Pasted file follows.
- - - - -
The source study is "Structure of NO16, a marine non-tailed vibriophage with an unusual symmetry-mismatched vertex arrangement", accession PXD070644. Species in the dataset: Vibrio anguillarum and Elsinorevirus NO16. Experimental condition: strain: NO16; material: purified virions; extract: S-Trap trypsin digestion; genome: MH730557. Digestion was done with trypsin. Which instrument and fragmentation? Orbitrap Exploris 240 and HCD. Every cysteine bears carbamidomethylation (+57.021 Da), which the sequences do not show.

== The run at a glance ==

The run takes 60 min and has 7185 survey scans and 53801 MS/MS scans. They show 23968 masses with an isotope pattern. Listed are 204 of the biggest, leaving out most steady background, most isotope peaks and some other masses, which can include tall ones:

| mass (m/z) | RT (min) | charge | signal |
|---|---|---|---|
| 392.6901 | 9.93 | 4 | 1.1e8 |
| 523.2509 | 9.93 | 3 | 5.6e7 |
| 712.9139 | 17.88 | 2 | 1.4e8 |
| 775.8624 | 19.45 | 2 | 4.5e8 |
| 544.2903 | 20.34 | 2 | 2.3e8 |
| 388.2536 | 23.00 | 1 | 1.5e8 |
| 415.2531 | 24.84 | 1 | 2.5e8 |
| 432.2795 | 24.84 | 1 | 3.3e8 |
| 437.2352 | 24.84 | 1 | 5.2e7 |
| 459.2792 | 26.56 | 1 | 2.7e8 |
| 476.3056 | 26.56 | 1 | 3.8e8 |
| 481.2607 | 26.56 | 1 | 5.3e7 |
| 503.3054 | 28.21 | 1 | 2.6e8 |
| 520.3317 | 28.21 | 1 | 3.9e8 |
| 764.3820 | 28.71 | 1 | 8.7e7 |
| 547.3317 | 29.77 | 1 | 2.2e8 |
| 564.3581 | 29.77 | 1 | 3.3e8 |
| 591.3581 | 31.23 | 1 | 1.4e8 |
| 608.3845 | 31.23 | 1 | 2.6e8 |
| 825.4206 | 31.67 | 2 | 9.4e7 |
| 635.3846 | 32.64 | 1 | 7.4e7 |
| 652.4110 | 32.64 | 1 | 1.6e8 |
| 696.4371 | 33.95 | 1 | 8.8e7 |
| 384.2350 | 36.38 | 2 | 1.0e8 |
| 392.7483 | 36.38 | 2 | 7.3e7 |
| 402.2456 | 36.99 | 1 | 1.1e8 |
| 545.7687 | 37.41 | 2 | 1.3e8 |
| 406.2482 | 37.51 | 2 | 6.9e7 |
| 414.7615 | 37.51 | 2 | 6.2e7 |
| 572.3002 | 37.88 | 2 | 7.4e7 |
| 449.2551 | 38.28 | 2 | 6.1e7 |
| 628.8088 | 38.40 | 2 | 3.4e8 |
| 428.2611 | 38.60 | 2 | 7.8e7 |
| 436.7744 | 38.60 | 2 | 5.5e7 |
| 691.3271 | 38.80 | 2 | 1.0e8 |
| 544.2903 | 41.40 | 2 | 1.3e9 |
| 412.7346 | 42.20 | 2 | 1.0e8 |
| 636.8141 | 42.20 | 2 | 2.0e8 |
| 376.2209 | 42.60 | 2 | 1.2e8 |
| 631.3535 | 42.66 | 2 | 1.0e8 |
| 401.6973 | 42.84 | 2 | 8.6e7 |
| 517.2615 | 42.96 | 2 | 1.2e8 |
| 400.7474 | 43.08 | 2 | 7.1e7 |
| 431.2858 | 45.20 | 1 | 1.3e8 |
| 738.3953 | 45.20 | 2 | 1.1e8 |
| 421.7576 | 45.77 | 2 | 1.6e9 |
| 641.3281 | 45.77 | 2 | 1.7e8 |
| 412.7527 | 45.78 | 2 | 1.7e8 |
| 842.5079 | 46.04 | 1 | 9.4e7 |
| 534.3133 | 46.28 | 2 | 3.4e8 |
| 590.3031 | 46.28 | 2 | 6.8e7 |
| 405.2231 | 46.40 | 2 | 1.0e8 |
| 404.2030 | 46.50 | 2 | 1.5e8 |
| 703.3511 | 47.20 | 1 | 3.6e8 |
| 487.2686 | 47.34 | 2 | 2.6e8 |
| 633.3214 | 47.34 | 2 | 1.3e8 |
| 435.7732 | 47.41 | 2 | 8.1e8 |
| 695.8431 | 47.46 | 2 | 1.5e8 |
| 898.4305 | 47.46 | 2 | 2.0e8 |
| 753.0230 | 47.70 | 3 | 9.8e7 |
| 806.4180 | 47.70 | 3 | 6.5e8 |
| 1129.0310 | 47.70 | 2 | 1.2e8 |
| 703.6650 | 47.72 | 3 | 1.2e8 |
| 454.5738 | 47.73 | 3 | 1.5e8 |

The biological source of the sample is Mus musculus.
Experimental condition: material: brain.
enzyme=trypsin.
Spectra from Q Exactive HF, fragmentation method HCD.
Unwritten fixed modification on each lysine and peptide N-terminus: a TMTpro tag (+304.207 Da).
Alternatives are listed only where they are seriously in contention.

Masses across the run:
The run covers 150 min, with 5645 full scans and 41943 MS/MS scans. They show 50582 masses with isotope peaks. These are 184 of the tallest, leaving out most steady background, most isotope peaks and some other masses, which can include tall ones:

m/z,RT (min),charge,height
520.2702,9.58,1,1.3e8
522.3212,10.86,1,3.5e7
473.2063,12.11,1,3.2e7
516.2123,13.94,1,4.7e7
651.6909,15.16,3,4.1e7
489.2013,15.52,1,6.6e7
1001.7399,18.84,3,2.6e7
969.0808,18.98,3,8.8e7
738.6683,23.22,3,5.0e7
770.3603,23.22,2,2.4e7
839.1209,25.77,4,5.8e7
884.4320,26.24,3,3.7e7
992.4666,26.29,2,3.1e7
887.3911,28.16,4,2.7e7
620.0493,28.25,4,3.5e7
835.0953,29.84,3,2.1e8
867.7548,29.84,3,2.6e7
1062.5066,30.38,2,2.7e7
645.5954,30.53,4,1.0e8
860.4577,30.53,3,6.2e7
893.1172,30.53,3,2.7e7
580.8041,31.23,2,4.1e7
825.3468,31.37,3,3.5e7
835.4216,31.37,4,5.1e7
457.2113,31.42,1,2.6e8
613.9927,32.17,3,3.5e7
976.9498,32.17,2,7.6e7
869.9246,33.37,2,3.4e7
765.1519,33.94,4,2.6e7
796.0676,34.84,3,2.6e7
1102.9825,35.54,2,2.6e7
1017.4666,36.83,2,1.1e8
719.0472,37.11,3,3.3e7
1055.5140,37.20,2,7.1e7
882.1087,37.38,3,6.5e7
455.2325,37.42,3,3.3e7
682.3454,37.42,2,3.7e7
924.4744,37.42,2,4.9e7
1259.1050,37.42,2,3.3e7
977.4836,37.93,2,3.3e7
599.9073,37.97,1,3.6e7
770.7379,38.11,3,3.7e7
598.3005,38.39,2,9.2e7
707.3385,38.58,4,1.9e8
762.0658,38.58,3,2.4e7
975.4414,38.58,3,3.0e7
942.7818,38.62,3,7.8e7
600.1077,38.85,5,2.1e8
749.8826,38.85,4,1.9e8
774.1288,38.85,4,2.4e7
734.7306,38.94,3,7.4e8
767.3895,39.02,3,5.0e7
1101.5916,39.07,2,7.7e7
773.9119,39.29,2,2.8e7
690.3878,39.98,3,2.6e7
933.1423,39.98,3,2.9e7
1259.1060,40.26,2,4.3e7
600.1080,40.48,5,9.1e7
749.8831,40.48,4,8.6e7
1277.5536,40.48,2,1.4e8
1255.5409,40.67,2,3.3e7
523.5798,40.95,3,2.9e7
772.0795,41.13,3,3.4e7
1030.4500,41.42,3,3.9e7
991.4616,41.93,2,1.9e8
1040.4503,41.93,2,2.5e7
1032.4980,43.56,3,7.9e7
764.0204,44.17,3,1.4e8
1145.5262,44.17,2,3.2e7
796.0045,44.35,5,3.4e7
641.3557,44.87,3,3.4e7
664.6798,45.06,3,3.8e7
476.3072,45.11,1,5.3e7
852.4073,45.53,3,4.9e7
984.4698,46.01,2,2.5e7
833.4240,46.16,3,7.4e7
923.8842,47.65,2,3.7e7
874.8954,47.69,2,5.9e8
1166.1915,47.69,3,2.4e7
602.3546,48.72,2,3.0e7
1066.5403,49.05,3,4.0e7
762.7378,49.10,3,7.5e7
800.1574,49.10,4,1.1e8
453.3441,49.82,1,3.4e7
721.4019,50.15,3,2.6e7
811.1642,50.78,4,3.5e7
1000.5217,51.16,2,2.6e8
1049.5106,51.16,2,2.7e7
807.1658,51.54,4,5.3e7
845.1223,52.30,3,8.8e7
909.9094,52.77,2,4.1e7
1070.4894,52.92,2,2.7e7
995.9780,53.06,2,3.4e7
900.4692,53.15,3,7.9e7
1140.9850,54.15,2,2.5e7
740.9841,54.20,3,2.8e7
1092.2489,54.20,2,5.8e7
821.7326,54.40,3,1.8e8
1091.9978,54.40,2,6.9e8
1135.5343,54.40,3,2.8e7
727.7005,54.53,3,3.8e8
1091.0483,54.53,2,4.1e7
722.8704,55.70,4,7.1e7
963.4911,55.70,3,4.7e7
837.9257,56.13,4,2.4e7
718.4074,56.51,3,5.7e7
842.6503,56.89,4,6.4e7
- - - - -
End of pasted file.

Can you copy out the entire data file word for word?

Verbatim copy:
The source study is "Structure of NO16, a marine non-tailed vibriophage with an unusual symmetry-mismatched vertex arrangement", accession PXD070644. Species in the dataset: Vibrio anguillarum and Elsinorevirus NO16. Experimental condition: strain: NO16; material: purified virions; extract: S-Trap trypsin digestion; genome: MH730557. Digestion was done with trypsin. Which instrument and fragmentation? Orbitrap Exploris 240 and HCD. Every cysteine bears carbamidomethylation (+57.021 Da), which the sequences do not show.

== The run at a glance ==

The run takes 60 min and has 7185 survey scans and 53801 MS/MS scans. They show 23968 masses with an isotope pattern. Listed are 204 of the biggest, leaving out most steady background, most isotope peaks and some other masses, which can include tall ones:

| mass (m/z) | RT (min) | charge | signal |
|---|---|---|---|
| 392.6901 | 9.93 | 4 | 1.1e8 |
| 523.2509 | 9.93 | 3 | 5.6e7 |
| 712.9139 | 17.88 | 2 | 1.4e8 |
| 775.8624 | 19.45 | 2 | 4.5e8 |
| 544.2903 | 20.34 | 2 | 2.3e8 |
| 388.2536 | 23.00 | 1 | 1.5e8 |
| 415.2531 | 24.84 | 1 | 2.5e8 |
| 432.2795 | 24.84 | 1 | 3.3e8 |
| 437.2352 | 24.84 | 1 | 5.2e7 |
| 459.2792 | 26.56 | 1 | 2.7e8 |
| 476.3056 | 26.56 | 1 | 3.8e8 |
| 481.2607 | 26.56 | 1 | 5.3e7 |
| 503.3054 | 28.21 | 1 | 2.6e8 |
| 520.3317 | 28.21 | 1 | 3.9e8 |
| 764.3820 | 28.71 | 1 | 8.7e7 |
| 547.3317 | 29.77 | 1 | 2.2e8 |
| 564.3581 | 29.77 | 1 | 3.3e8 |
| 591.3581 | 31.23 | 1 | 1.4e8 |
| 608.3845 | 31.23 | 1 | 2.6e8 |
| 825.4206 | 31.67 | 2 | 9.4e7 |
| 635.3846 | 32.64 | 1 | 7.4e7 |
| 652.4110 | 32.64 | 1 | 1.6e8 |
| 696.4371 | 33.95 | 1 | 8.8e7 |
| 384.2350 | 36.38 | 2 | 1.0e8 |
| 392.7483 | 36.38 | 2 | 7.3e7 |
| 402.2456 | 36.99 | 1 | 1.1e8 |
| 545.7687 | 37.41 | 2 | 1.3e8 |
| 406.2482 | 37.51 | 2 | 6.9e7 |
| 414.7615 | 37.51 | 2 | 6.2e7 |
| 572.3002 | 37.88 | 2 | 7.4e7 |
| 449.2551 | 38.28 | 2 | 6.1e7 |
| 628.8088 | 38.40 | 2 | 3.4e8 |
| 428.2611 | 38.60 | 2 | 7.8e7 |
| 436.7744 | 38.60 | 2 | 5.5e7 |
| 691.3271 | 38.80 | 2 | 1.0e8 |
| 544.2903 | 41.40 | 2 | 1.3e9 |
| 412.7346 | 42.20 | 2 | 1.0e8 |
| 636.8141 | 42.20 | 2 | 2.0e8 |
| 376.2209 | 42.60 | 2 | 1.2e8 |
| 631.3535 | 42.66 | 2 | 1.0e8 |
| 401.6973 | 42.84 | 2 | 8.6e7 |
| 517.2615 | 42.96 | 2 | 1.2e8 |
| 400.7474 | 43.08 | 2 | 7.1e7 |
| 431.2858 | 45.20 | 1 | 1.3e8 |
| 738.3953 | 45.20 | 2 | 1.1e8 |
| 421.7576 | 45.77 | 2 | 1.6e9 |
| 641.3281 | 45.77 | 2 | 1.7e8 |
| 412.7527 | 45.78 | 2 | 1.7e8 |
| 842.5079 | 46.04 | 1 | 9.4e7 |
| 534.3133 | 46.28 | 2 | 3.4e8 |
| 590.3031 | 46.28 | 2 | 6.8e7 |
| 405.2231 | 46.40 | 2 | 1.0e8 |
| 404.2030 | 46.50 | 2 | 1.5e8 |
| 703.3511 | 47.20 | 1 | 3.6e8 |
| 487.2686 | 47.34 | 2 | 2.6e8 |
| 633.3214 | 47.34 | 2 | 1.3e8 |
| 435.7732 | 47.41 | 2 | 8.1e8 |
| 695.8431 | 47.46 | 2 | 1.5e8 |
| 898.4305 | 47.46 | 2 | 2.0e8 |
| 753.0230 | 47.70 | 3 | 9.8e7 |
| 806.4180 | 47.70 | 3 | 6.5e8 |
| 1129.0310 | 47.70 | 2 | 1.2e8 |
| 703.6650 | 47.72 | 3 | 1.2e8 |
| 454.5738 | 47.73 | 3 | 1.5e8 |

The biological source of the sample is Mus musculus.
Experimental condition: material: brain.
enzyme=trypsin.
Spectra from Q Exactive HF, fragmentation method HCD.
Unwritten fixed modification on each lysine and peptide N-terminus: a TMTpro tag (+304.207 Da).
Alternatives are listed only where they are seriously in contention.

Masses across the run:
The run covers 150 min, with 5645 full scans and 41943 MS/MS scans. They show 50582 masses with isotope peaks. These are 184 of the tallest, leaving out most steady background, most isotope peaks and some other masses, which can include tall ones:

m/z,RT (min),charge,height
520.2702,9.58,1,1.3e8
522.3212,10.86,1,3.5e7
473.2063,12.11,1,3.2e7
516.2123,13.94,1,4.7e7
651.6909,15.16,3,4.1e7
489.2013,15.52,1,6.6e7
1001.7399,18.84,3,2.6e7
969.0808,18.98,3,8.8e7
738.6683,23.22,3,5.0e7
770.3603,23.22,2,2.4e7
839.1209,25.77,4,5.8e7
884.4320,26.24,3,3.7e7
992.4666,26.29,2,3.1e7
887.3911,28.16,4,2.7e7
620.0493,28.25,4,3.5e7
835.0953,29.84,3,2.1e8
867.7548,29.84,3,2.6e7
1062.5066,30.38,2,2.7e7
645.5954,30.53,4,1.0e8
860.4577,30.53,3,6.2e7
893.1172,30.53,3,2.7e7
580.8041,31.23,2,4.1e7
825.3468,31.37,3,3.5e7
835.4216,31.37,4,5.1e7
457.2113,31.42,1,2.6e8
613.9927,32.17,3,3.5e7
976.9498,32.17,2,7.6e7
869.9246,33.37,2,3.4e7
765.1519,33.94,4,2.6e7
796.0676,34.84,3,2.6e7
1102.9825,35.54,2,2.6e7
1017.4666,36.83,2,1.1e8
719.0472,37.11,3,3.3e7
1055.5140,37.20,2,7.1e7
882.1087,37.38,3,6.5e7
455.2325,37.42,3,3.3e7
682.3454,37.42,2,3.7e7
924.4744,37.42,2,4.9e7
1259.1050,37.42,2,3.3e7
977.4836,37.93,2,3.3e7
599.9073,37.97,1,3.6e7
770.7379,38.11,3,3.7e7
598.3005,38.39,2,9.2e7
707.3385,38.58,4,1.9e8
762.0658,38.58,3,2.4e7
975.4414,38.58,3,3.0e7
942.7818,38.62,3,7.8e7
600.1077,38.85,5,2.1e8
749.8826,38.85,4,1.9e8
774.1288,38.85,4,2.4e7
734.7306,38.94,3,7.4e8
767.3895,39.02,3,5.0e7
1101.5916,39.07,2,7.7e7
773.9119,39.29,2,2.8e7
690.3878,39.98,3,2.6e7
933.1423,39.98,3,2.9e7
1259.1060,40.26,2,4.3e7
600.1080,40.48,5,9.1e7
749.8831,40.48,4,8.6e7
1277.5536,40.48,2,1.4e8
1255.5409,40.67,2,3.3e7
523.5798,40.95,3,2.9e7
772.0795,41.13,3,3.4e7
1030.4500,41.42,3,3.9e7
991.4616,41.93,2,1.9e8
1040.4503,41.93,2,2.5e7
1032.4980,43.56,3,7.9e7
764.0204,44.17,3,1.4e8
1145.5262,44.17,2,3.2e7
796.0045,44.35,5,3.4e7
641.3557,44.87,3,3.4e7
664.6798,45.06,3,3.8e7
476.3072,45.11,1,5.3e7
852.4073,45.53,3,4.9e7
984.4698,46.01,2,2.5e7
833.4240,46.16,3,7.4e7
923.8842,47.65,2,3.7e7
874.8954,47.69,2,5.9e8
1166.1915,47.69,3,2.4e7
602.3546,48.72,2,3.0e7
1066.5403,49.05,3,4.0e7
762.7378,49.10,3,7.5e7
800.1574,49.10,4,1.1e8
453.3441,49.82,1,3.4e7
721.4019,50.15,3,2.6e7
811.1642,50.78,4,3.5e7
1000.5217,51.16,2,2.6e8
1049.5106,51.16,2,2.7e7
807.1658,51.54,4,5.3e7
845.1223,52.30,3,8.8e7
909.9094,52.77,2,4.1e7
1070.4894,52.92,2,2.7e7
995.9780,53.06,2,3.4e7
900.4692,53.15,3,7.9e7
1140.9850,54.15,2,2.5e7
740.9841,54.20,3,2.8e7
1092.2489,54.20,2,5.8e7
821.7326,54.40,3,1.8e8
1091.9978,54.40,2,6.9e8
1135.5343,54.40,3,2.8e7
727.7005,54.53,3,3.8e8
1091.0483,54.53,2,4.1e7
722.8704,55.70,4,7.1e7
963.4911,55.70,3,4.7e7
837.9257,56.13,4,2.4e7
718.4074,56.51,3,5.7e7
842.6503,56.89,4,6.4e7